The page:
It is no easy task for a student to figure out what they want to get out of the college process, and the barrage of insincere advice they did not even ask for certainly does not help. Dinner conversations with grandparents, social time with friends, and even the family breakfast table are often filled with discussions of what the student is hoping for. Naturally, it is stressful enough for students to answer questions about their academic future, especially when (most of the time) they have not even figured out what they want for themselves. High school juniors know all about this phenomenon. They are asked to get the best grades that they can, take mind-bending standardized tests, and are told that this or that school would be best for them, all while keeping their cool. Juniors find it very difficult to keep their minds focused on what is most important, despite advice from well-intentioned seniors.
Much of the advice is accurate, but surely hard for juniors to grasp. While many juniors believe that grades are the most important, Misha Nye, a senior at GCS, told us, “More and more colleges are looking at the whole candidate as opposed to ACT scores and grades… the most important thing is what you are passionate about, not simply your grades of standardized test scores.” This seems contradictory to all of the hard work and pressure juniors put on themselves. The entire college acceptance process appears to be so filled with judgment on students’ academic success, which may not entirely be the case.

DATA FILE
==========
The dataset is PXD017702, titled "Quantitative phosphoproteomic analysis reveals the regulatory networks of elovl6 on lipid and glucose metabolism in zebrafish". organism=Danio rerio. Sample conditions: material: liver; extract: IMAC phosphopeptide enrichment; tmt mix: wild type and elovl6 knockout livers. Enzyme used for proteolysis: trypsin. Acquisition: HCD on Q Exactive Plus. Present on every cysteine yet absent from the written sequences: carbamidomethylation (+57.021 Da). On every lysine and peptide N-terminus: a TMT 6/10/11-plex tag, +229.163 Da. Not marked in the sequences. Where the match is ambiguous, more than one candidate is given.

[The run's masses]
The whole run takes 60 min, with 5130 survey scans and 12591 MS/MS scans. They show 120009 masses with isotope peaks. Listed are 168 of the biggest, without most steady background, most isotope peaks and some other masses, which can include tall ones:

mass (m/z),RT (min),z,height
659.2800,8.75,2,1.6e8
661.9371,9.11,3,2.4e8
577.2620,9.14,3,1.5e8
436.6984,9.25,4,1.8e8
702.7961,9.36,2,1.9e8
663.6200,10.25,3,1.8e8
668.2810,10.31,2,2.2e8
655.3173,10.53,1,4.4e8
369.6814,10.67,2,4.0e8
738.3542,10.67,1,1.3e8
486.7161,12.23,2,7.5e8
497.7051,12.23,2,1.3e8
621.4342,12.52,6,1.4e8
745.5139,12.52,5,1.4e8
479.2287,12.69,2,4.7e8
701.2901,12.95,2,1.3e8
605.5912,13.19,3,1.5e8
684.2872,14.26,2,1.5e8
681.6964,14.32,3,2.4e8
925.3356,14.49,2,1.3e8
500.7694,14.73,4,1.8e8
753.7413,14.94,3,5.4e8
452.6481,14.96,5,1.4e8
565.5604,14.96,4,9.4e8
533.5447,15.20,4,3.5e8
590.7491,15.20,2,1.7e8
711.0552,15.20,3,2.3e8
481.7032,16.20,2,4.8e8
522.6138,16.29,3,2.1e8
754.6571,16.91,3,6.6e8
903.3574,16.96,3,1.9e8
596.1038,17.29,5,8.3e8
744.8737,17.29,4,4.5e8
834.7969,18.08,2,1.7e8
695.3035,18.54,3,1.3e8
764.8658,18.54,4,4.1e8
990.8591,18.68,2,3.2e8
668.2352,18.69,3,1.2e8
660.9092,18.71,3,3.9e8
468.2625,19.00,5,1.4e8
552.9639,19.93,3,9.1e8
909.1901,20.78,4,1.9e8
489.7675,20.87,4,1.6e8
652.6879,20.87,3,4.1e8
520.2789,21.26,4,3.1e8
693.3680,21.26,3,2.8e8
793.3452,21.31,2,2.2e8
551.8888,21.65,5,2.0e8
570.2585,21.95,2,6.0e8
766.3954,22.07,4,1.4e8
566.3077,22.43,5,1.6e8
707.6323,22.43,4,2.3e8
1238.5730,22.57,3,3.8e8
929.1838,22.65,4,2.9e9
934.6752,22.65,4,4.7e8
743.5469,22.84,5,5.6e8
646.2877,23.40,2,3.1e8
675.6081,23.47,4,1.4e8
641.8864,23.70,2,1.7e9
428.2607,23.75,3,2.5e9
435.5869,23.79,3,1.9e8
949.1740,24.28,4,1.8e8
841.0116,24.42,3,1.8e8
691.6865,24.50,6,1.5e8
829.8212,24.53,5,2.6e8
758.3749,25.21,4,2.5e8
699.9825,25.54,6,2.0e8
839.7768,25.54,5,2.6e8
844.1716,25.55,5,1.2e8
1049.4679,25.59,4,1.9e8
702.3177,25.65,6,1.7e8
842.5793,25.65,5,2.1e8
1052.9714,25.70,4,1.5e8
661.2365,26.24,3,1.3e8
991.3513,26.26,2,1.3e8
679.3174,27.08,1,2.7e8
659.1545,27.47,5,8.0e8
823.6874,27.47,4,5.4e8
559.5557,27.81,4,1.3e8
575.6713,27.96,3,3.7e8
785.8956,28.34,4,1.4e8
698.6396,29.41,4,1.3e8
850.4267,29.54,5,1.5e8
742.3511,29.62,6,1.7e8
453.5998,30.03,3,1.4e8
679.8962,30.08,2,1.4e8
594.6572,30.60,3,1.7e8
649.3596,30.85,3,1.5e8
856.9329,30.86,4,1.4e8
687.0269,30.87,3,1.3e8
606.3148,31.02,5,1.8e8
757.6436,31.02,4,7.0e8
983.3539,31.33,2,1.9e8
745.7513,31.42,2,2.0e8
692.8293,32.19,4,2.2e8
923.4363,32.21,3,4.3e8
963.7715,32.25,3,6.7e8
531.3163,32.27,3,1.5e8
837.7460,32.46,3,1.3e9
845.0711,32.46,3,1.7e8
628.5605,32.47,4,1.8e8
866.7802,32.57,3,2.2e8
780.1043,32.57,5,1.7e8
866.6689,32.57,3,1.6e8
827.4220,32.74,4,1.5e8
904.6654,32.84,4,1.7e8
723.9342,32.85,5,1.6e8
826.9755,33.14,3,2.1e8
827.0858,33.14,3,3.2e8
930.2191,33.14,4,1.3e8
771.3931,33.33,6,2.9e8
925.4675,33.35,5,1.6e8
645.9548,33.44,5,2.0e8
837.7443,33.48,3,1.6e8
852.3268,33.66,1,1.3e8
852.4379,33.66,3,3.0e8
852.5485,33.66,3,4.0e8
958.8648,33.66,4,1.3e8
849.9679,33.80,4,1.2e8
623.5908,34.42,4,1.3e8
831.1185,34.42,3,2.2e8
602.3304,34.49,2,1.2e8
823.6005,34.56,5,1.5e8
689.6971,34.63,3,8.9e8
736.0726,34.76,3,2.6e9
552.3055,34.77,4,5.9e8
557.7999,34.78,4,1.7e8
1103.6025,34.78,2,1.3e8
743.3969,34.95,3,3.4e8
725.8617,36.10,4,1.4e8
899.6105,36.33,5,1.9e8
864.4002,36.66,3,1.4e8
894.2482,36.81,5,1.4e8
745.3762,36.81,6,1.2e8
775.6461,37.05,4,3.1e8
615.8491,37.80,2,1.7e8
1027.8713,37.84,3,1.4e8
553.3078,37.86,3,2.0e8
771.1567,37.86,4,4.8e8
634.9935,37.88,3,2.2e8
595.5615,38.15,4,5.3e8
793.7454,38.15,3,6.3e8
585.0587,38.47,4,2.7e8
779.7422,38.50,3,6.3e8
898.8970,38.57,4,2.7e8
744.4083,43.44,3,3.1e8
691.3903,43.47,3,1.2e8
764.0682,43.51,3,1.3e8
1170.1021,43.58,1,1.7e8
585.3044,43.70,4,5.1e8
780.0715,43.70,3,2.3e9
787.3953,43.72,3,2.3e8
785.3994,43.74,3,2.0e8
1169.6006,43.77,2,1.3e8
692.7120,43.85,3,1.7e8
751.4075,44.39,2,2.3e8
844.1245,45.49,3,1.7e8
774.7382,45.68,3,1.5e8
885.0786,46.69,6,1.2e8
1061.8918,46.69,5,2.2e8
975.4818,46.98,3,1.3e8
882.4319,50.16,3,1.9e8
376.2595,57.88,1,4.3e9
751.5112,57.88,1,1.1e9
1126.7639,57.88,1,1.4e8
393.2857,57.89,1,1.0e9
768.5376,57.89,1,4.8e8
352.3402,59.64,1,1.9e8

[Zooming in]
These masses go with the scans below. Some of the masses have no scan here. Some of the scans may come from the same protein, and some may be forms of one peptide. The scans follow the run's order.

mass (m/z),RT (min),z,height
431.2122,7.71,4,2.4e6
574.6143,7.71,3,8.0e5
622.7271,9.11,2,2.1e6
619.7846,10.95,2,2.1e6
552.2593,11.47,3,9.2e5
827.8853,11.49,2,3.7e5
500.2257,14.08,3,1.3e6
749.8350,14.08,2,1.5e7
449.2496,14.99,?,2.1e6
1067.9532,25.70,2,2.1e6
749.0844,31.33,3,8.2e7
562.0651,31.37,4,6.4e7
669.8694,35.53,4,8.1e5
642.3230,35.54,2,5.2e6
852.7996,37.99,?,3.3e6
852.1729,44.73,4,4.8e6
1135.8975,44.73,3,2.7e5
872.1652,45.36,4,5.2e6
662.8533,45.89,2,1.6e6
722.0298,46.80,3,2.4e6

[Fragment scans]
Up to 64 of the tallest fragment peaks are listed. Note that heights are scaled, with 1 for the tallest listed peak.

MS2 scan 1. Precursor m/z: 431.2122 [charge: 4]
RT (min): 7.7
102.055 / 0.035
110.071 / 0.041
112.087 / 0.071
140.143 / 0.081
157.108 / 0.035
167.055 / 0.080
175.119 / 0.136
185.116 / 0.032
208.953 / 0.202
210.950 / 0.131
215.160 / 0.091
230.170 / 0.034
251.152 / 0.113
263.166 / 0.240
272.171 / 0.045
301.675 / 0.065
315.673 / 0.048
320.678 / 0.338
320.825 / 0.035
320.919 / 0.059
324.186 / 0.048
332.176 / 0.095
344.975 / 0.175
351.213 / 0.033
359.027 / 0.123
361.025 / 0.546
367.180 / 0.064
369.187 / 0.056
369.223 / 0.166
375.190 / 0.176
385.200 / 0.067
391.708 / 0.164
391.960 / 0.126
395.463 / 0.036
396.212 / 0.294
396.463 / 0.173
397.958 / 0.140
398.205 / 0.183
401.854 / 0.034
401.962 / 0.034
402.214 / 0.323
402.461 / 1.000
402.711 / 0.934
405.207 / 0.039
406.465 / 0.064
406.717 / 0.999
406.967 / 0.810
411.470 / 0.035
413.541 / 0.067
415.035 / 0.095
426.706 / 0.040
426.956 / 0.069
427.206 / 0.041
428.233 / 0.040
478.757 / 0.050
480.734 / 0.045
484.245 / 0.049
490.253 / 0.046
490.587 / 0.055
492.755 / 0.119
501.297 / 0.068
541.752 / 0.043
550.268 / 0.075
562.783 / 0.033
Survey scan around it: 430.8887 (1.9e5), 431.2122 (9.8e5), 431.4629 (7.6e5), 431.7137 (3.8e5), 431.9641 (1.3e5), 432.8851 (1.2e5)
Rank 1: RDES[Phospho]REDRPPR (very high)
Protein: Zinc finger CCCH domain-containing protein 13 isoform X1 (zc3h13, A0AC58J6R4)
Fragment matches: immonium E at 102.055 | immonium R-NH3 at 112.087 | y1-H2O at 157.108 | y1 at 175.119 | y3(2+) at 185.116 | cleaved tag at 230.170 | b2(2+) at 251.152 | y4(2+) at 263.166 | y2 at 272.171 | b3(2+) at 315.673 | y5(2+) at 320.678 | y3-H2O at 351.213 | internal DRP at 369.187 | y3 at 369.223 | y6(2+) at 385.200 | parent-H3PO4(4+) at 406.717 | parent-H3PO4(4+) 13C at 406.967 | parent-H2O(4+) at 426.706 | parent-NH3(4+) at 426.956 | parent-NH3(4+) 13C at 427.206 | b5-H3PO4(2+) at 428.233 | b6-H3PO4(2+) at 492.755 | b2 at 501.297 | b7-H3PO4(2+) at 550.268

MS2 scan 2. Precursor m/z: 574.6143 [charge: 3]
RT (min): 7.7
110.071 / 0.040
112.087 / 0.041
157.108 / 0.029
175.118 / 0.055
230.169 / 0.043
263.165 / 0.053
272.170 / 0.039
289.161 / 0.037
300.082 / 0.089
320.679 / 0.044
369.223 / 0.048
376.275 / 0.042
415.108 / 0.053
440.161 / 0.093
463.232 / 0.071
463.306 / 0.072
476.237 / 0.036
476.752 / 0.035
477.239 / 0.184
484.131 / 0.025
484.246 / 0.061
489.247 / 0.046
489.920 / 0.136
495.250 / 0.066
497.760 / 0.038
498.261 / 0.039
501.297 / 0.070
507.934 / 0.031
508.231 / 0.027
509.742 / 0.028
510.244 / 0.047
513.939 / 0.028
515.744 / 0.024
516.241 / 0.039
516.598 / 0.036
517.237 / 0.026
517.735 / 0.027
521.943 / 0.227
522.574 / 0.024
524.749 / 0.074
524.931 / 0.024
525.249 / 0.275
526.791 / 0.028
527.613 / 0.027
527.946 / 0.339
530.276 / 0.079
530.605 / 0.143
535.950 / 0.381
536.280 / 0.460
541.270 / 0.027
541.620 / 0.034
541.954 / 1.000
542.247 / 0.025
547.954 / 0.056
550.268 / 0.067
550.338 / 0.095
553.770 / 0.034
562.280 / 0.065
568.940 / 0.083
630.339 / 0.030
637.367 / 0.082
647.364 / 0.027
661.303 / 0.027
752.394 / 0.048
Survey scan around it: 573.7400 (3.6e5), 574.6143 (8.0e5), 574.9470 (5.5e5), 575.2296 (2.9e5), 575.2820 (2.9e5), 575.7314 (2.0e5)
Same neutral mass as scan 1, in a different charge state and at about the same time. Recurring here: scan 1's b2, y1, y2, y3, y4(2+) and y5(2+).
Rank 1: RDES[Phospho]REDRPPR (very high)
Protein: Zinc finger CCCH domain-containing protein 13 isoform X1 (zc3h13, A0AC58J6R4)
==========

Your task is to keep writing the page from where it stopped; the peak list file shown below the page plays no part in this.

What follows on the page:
Most juniors want to visit every college they can, although the cost and logistics of doing so can be difficult on families and the students trying to keep up with their workload. Emma Gottschalk ‘19 describes her experience with touring colleges, saying, “You do not need to tour every college that you apply to. That is just if you want to see if you have a connection to the environment and if you could see yourself there. If it is really important to you, you definitely should visit, but a lot of people don’t tour every school and it isn’t something you should stress about.”
Friendships can suffer during the year from stress and natural competition. It makes sense to keep college choices to themselves, so students are not comparing themselves to others too much and creating reasons for others to compare themselves to each other. Paul Hirschorn ‘19 said, “There definitely is a lot of competition with my friends through the college process. I think not talking about [college applications] and keeping the colleges where we are applying a secret makes it a lot easier. There is always constant stress of what other people are doing at the same time.”
And the worst part is once juniors are done, they want to take a deep breath, only to find that senior year is even harder to manage. Misha said, “Especially if you are trying to submit your application by the early decision deadline, the first month of school is very hard. During this time, since most people are trying to keep their grades are as high as possible… some are still finishing their ACTs and SATs… and everyone is writing their applications, you don’t have any free time.”